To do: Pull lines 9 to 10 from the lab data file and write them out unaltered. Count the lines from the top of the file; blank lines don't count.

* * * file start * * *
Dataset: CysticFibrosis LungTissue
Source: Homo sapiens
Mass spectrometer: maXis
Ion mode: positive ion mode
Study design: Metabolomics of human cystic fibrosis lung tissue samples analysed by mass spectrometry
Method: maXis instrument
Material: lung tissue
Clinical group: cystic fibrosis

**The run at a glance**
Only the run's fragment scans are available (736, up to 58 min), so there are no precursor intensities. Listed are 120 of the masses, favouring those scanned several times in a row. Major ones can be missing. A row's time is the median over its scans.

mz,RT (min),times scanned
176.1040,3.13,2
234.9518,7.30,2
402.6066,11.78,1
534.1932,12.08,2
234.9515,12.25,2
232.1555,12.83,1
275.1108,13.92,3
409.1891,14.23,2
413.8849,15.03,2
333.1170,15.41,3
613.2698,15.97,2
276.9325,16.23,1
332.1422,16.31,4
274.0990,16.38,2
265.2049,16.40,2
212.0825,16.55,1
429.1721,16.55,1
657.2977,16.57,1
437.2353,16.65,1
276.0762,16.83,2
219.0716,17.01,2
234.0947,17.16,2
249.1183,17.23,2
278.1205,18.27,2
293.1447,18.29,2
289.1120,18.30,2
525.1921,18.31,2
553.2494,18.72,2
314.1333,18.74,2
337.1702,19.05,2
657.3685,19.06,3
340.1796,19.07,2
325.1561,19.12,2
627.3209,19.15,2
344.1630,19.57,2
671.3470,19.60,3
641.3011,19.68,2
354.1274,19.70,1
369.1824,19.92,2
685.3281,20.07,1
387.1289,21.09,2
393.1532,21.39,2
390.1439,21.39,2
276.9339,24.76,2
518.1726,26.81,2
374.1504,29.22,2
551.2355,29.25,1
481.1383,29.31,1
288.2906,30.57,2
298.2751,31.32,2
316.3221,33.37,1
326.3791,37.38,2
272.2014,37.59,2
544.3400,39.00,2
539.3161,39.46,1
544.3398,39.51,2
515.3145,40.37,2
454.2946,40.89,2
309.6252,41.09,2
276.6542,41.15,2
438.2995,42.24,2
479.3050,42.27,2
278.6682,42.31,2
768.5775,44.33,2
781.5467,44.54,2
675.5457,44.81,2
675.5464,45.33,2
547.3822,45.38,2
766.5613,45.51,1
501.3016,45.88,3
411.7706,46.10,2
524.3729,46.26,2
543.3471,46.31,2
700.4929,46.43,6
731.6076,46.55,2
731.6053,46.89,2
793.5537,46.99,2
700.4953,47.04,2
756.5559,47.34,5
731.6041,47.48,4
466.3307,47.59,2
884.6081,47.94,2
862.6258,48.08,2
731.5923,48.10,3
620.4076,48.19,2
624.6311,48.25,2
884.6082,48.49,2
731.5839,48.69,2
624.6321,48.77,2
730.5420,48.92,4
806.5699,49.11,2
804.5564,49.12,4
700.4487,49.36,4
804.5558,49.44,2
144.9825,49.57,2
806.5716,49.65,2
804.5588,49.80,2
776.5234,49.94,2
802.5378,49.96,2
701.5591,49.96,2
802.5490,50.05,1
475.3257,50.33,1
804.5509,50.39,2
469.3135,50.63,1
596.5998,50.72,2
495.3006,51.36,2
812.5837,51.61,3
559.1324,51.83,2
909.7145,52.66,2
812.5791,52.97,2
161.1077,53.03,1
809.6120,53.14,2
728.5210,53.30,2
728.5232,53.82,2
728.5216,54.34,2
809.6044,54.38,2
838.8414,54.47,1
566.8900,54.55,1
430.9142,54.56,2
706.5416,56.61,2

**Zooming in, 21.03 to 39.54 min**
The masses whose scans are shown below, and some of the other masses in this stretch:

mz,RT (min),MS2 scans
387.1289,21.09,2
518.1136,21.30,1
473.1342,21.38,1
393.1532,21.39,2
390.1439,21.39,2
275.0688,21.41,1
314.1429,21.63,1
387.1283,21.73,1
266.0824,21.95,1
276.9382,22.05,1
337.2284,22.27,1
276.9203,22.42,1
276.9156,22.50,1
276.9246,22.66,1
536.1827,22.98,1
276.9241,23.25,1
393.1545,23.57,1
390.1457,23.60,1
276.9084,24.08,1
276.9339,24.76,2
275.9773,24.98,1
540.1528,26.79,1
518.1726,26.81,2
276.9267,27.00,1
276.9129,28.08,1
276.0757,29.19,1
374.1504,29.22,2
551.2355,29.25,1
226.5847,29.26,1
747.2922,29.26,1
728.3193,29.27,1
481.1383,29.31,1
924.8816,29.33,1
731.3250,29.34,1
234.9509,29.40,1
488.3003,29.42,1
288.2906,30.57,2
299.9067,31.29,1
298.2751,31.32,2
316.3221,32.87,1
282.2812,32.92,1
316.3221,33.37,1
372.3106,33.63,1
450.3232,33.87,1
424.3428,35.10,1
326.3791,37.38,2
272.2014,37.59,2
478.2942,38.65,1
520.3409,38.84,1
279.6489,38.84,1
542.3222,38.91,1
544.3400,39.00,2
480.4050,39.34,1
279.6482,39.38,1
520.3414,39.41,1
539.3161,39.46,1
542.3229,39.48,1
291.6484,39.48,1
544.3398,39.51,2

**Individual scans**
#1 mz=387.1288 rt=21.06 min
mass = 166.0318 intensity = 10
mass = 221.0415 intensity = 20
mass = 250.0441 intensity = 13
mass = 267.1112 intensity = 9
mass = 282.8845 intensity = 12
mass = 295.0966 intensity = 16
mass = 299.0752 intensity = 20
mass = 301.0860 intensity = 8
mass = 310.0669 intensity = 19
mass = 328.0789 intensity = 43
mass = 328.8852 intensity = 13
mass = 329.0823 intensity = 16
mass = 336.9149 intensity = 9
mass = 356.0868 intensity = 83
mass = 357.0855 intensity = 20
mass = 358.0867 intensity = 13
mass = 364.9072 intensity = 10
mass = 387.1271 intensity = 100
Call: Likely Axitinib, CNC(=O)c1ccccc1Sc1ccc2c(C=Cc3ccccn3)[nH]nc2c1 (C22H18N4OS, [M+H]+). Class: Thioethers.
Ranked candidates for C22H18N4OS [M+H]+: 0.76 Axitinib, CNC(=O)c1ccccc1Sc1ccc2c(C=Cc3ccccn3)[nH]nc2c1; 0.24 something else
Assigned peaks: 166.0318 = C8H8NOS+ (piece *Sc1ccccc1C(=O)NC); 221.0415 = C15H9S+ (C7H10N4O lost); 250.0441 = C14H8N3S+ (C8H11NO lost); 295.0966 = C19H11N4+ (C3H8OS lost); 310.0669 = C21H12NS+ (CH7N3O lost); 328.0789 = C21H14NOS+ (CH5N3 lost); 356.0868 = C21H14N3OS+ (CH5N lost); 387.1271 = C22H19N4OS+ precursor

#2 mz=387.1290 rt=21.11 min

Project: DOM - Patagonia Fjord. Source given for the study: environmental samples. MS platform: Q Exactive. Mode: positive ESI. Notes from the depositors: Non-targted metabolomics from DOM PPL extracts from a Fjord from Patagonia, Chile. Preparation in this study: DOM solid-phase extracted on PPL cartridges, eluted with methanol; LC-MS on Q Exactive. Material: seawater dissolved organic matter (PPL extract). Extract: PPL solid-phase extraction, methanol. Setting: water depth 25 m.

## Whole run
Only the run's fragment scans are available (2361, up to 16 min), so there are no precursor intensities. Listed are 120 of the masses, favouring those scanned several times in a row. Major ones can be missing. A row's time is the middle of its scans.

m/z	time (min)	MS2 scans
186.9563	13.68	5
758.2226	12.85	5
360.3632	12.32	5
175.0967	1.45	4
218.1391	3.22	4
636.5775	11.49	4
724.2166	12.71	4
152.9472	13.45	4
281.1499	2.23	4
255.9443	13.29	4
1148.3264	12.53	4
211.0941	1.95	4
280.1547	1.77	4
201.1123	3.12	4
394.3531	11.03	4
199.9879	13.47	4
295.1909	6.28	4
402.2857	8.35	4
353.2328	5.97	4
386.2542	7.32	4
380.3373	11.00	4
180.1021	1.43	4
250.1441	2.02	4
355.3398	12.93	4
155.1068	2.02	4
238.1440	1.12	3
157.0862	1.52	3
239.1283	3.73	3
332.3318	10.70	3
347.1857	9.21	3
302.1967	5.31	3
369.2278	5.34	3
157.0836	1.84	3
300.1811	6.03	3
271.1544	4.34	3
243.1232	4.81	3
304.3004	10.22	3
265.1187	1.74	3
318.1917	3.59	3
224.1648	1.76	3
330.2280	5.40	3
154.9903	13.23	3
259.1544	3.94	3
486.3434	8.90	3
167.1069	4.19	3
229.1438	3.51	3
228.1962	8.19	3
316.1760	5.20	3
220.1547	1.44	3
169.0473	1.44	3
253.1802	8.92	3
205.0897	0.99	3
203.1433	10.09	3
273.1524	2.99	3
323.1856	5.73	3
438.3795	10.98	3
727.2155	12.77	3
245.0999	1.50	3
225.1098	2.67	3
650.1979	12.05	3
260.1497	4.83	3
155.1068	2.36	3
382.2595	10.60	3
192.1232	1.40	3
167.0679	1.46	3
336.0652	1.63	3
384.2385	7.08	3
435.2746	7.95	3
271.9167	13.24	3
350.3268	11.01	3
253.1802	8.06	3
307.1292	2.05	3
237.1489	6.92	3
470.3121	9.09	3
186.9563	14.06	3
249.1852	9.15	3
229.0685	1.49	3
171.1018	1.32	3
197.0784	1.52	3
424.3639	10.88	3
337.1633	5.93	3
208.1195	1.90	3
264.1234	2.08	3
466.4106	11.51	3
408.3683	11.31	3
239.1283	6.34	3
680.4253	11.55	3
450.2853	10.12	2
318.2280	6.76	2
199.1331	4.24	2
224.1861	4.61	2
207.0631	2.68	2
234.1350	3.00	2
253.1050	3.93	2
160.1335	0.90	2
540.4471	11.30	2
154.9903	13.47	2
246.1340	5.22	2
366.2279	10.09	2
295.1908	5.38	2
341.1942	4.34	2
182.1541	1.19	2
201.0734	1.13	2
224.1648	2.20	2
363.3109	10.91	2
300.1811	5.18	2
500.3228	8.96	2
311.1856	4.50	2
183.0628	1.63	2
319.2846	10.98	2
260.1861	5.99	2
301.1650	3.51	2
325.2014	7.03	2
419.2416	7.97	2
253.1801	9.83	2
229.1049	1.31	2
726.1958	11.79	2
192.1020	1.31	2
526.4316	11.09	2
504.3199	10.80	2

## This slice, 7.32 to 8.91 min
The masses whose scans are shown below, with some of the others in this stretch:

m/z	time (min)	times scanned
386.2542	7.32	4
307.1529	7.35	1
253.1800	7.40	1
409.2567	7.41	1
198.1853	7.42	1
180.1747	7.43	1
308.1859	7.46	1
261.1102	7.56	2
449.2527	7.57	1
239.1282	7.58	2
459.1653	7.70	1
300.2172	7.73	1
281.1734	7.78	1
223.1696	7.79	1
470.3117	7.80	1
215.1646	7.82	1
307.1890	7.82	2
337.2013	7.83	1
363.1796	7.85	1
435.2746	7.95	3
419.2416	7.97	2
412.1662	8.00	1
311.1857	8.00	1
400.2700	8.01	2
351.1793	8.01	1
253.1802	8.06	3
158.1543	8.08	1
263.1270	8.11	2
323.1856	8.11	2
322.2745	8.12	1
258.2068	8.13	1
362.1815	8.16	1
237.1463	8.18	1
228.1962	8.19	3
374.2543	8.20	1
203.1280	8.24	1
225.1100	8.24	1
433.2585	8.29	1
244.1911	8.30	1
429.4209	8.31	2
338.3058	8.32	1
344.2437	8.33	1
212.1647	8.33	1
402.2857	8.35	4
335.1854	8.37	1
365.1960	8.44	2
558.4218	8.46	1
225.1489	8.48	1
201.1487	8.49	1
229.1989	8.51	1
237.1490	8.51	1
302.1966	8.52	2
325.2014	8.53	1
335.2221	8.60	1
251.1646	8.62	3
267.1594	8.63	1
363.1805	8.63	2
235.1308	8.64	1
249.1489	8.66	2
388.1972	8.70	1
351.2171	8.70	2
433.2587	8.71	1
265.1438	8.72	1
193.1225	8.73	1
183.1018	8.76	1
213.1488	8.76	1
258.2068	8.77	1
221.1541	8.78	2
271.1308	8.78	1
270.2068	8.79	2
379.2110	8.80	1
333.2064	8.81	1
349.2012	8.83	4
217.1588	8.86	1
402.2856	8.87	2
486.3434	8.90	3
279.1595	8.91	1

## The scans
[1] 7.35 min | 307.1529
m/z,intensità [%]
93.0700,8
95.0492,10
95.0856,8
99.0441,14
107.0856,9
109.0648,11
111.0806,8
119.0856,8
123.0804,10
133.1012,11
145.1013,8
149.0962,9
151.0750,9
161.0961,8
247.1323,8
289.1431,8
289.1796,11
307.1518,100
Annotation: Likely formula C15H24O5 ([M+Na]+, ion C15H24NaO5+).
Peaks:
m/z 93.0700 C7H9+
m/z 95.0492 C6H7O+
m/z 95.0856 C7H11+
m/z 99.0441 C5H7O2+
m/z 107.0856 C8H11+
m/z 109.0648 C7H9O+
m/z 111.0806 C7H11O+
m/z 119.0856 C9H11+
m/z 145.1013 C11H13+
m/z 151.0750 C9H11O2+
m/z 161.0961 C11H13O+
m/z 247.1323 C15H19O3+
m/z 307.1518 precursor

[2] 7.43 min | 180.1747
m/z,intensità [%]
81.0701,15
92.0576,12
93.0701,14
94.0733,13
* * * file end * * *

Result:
**The run at a glance**
Only the run's fragment scans are available (736, up to 58 min), so there are no precursor intensities. Listed are 120 of the masses, favouring those scanned several times in a row. Major ones can be missing. A row's time is the median over its scans.